The new EU rules will become effective in April 2010, requiring that either slaughtered animals have complete health records showing they have not received banned substances or a 180-day quarantine for the horses.
Equine welfare advocates have warned about contamination of American horse meat for years.
Substances banned from food animals range from toxic wormers to phenylbutazone (PBZ), the "aspirin" of the horse world, and even include fertility drugs that can cause miscarriages in women.
"PBZ is a known carcinogen and can cause aplastic anemia (bone marrow suppression) in humans," says Equine Welfare Alliance (EWA) member, Dr Ann Marini, Ph.D., M.D.
But the list of contaminants is not limited to conventional drugs.
"Some of the garbage 'treatments' that are given to performance horses included iodine-peanut oil injections along the spine, anabolic steroids, cocaine, amphetamines, opioids and even snake venom," explains Dr Nicholas Dodman, a veterinarian at Tufts University.
The new rules will mean that horses coming from auctions and other sources in the United States will have to be kept drug-free on a feedlot for half a year.
Producers estimate that feeding horses that long will more than double their cost, making them less competitive with horses from other sources. And that is likely to be only half their problem.
Equine Welfare Alliance member Christy Sheidy, of Another Chance 4 Horses, routinely rescues slaughter-bound horses from Pennsylvania's New Holland auction.
"Outbreaks of diseases like strangles and shipping fever will be inevitable in these quarantine feedlots," warns Sheidy. "Left untreated, many horses may die before they can be slaughtered."
Treating the horses would restart their quarantine time.
In recent years, European authorities have cracked down on horse-meat producers within the EU, requiring a "passport" system that specifically documents whether a horse has received such substances. Owners must state whether their horses are intended for slaughter.
US Department of Agriculture statistics show that in 2008, the US exported 56,731 horses to Mexico and 77,073 horses to Canada for slaughter, resulting in the second-highest slaughter total since 1995.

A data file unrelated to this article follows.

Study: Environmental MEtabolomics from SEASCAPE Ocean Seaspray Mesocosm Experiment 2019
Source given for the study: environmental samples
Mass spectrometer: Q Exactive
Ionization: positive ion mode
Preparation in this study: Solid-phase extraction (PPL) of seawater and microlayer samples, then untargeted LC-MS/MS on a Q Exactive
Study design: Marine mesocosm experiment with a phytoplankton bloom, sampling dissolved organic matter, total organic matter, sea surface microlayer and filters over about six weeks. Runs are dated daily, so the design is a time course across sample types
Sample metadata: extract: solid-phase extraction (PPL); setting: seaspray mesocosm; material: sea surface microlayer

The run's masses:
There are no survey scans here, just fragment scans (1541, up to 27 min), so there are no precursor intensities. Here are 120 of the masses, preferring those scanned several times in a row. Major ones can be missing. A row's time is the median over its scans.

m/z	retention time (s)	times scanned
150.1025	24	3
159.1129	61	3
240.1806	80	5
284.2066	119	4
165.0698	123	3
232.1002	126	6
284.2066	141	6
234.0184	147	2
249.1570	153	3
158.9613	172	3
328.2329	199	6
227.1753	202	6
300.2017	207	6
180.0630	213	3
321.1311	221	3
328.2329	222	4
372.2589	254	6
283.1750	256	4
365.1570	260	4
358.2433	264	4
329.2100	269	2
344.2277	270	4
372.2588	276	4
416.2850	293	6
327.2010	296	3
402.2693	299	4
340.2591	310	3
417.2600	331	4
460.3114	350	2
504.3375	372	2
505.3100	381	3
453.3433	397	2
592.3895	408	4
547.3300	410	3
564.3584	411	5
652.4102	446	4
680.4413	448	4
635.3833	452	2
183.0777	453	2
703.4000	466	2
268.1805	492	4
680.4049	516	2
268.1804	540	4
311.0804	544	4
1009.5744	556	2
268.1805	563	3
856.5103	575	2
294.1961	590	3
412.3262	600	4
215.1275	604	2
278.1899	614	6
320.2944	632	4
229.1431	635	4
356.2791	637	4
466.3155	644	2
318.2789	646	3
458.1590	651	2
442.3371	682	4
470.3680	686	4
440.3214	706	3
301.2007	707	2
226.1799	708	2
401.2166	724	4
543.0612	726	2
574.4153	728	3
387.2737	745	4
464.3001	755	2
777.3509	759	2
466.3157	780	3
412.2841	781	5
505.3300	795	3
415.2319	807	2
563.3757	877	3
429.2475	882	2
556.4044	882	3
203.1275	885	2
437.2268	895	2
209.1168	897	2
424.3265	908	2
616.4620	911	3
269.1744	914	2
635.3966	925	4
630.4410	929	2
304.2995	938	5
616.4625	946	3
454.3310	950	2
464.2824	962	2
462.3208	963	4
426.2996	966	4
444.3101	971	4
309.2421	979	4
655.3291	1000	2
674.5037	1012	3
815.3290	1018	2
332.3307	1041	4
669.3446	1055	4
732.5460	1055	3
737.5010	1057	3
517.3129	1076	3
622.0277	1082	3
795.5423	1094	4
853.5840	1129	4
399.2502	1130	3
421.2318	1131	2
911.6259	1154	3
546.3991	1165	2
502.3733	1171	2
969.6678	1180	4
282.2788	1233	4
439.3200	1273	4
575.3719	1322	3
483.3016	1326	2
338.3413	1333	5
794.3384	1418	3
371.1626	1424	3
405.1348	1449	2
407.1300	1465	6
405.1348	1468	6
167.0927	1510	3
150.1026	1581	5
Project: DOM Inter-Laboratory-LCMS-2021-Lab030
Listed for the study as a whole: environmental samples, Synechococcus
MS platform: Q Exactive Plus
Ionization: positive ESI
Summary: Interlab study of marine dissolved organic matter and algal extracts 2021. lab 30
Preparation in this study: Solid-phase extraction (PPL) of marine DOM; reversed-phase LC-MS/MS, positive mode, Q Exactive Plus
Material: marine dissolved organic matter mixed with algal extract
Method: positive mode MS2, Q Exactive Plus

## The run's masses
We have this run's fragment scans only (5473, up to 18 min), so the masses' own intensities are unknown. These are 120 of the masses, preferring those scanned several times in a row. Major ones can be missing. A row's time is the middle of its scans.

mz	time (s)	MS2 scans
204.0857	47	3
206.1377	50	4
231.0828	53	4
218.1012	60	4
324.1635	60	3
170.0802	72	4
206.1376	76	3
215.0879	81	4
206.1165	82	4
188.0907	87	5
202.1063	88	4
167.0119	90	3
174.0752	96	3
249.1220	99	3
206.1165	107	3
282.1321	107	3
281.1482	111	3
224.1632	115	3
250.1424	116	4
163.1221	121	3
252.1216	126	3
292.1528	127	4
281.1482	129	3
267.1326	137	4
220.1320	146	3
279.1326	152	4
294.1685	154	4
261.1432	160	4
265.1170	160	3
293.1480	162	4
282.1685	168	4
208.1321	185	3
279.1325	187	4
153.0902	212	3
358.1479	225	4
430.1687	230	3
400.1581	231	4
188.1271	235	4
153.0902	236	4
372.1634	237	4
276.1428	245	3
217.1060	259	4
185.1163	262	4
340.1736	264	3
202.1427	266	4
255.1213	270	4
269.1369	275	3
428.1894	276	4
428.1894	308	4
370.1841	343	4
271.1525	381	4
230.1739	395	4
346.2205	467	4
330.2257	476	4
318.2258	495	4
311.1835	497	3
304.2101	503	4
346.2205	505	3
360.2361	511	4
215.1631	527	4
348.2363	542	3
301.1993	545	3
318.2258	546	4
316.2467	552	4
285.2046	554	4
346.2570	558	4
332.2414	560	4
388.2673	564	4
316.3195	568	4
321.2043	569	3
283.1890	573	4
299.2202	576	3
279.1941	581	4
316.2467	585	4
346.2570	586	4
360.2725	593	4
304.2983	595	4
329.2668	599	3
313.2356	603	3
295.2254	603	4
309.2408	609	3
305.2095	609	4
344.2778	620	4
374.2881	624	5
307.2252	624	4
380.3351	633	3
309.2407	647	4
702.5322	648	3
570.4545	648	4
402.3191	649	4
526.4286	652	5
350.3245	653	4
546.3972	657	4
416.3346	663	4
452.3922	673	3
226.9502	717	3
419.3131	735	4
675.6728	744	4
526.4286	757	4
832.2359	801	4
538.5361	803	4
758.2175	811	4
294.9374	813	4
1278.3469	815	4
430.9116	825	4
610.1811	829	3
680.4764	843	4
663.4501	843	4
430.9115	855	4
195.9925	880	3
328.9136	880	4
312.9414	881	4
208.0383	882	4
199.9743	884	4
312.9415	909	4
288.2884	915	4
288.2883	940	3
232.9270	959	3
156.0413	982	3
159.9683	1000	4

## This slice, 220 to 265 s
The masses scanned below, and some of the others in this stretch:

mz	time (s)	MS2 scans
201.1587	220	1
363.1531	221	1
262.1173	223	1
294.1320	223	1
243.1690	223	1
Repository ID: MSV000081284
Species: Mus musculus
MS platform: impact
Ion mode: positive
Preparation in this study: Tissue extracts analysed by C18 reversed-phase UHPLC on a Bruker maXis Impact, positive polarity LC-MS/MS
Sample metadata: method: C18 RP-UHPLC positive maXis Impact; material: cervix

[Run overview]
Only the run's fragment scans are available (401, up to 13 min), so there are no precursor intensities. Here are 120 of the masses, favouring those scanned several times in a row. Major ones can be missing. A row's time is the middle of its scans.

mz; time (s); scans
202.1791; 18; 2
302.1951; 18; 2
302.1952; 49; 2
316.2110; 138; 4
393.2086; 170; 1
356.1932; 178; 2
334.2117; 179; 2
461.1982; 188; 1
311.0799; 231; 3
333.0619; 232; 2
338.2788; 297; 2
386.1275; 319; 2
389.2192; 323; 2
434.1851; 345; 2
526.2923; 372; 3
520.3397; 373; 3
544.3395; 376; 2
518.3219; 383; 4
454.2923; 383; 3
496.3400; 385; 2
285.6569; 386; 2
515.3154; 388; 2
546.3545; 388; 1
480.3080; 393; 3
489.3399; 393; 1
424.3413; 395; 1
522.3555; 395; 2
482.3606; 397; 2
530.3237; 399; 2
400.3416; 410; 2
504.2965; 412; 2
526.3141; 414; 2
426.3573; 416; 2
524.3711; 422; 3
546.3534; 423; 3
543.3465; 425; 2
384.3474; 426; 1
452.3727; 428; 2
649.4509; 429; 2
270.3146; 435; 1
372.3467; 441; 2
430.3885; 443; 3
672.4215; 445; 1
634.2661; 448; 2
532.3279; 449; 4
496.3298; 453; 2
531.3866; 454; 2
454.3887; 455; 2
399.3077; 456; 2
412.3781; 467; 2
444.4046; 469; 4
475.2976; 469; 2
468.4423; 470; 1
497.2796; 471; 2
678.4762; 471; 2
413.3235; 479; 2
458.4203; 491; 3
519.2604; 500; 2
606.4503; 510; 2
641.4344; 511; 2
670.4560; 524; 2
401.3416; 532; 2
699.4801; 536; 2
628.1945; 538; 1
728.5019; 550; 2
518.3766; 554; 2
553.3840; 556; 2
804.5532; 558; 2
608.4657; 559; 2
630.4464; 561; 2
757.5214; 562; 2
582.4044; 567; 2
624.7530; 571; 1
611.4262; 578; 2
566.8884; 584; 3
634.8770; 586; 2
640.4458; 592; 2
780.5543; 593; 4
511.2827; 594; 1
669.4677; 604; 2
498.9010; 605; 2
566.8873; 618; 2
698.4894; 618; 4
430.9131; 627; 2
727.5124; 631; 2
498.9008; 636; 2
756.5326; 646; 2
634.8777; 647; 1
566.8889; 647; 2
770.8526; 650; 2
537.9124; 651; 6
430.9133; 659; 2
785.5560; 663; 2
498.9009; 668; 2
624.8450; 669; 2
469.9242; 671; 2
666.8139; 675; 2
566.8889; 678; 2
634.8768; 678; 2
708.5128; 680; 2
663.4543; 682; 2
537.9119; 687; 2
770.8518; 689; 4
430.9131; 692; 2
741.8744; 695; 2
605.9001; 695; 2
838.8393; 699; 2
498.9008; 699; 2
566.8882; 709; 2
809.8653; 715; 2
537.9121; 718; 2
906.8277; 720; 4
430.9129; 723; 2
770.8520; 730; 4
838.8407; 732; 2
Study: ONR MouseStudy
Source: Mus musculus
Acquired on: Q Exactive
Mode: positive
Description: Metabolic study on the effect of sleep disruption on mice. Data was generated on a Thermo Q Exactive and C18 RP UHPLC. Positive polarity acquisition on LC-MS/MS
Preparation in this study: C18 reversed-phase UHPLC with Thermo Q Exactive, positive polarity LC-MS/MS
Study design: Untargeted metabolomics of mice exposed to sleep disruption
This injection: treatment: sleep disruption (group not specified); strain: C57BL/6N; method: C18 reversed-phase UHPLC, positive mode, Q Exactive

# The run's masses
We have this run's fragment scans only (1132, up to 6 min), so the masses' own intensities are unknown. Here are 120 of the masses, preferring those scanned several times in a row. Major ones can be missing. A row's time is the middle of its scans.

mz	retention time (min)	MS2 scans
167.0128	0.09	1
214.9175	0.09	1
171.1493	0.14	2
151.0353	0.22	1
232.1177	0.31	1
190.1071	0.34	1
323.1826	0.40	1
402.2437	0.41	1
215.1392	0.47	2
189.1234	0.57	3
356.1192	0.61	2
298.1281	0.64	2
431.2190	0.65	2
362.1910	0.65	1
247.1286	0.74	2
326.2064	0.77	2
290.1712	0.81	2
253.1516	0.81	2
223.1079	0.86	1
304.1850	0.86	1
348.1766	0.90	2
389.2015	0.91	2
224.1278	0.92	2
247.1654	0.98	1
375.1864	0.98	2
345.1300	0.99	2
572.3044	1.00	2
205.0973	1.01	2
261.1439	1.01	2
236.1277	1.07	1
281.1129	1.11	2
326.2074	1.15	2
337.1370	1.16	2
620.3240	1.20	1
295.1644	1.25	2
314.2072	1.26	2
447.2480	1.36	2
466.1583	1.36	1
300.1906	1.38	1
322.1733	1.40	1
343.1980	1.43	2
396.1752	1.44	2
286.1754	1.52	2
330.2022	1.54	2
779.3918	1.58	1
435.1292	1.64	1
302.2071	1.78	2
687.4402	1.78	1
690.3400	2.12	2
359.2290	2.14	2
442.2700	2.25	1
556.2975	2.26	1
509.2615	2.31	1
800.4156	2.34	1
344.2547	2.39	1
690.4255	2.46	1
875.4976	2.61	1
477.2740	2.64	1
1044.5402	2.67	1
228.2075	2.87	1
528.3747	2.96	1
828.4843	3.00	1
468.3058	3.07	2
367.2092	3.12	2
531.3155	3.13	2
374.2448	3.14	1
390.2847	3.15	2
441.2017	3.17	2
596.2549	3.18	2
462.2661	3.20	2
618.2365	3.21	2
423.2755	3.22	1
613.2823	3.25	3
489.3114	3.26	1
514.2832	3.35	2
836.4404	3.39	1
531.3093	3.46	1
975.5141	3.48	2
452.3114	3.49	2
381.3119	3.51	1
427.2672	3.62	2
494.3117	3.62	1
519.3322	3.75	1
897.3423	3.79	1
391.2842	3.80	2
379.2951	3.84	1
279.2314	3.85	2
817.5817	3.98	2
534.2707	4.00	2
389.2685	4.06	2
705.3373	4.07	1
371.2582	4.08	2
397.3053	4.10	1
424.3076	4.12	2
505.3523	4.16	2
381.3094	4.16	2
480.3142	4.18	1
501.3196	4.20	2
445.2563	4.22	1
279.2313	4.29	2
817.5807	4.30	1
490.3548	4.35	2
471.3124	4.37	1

Diners abroad have no idea whatsoever what dangerous chemicals they are eating in the American horsemeat that is shipped from plants across US borders.
In an interview with the alliance, Henry Skjerven, a former director of the Natural Valley Farms slaughter operation in Saskatchewan, Canada, said: "Unfortunately, North America, US and Canada, were never geared for raising horses for food consumption. The system as it stood when we were killing horses was in no way, shape or form, safe, in my opinion."
Skjerven went on to say: "We did not know where those horses were coming from, what might be in them or what they were treated with.
"I was always in fear - I think that it was very valid - that we were going to send something across there [to the EU] and we were simply going to get our doors locked after we had some kind of issue with the product."
Skjerven's plant began killing horses in September of 2007 for Belgium's Velda Group following the closing of their Cavel slaughter plant in DeKalb, Illinois.
Natural Valley's horse slaughter plant was closed by the Canadian Food Inspection Agency in January of 2009, for health issues.
Unlike Canada, horses going to Mexico are killed in two types of slaughter plants. The three largest plants export the meat to the EU and will fall under the same new rules.
Mexican authorities have yet to announce whether their smaller plants, that provide meat for domestic consumption, will be required to follow the new rules.
"We don't need to eat horses. Horses are for riding, jumping and doing a whole lot of great things. They're not food," concluded Skjerven.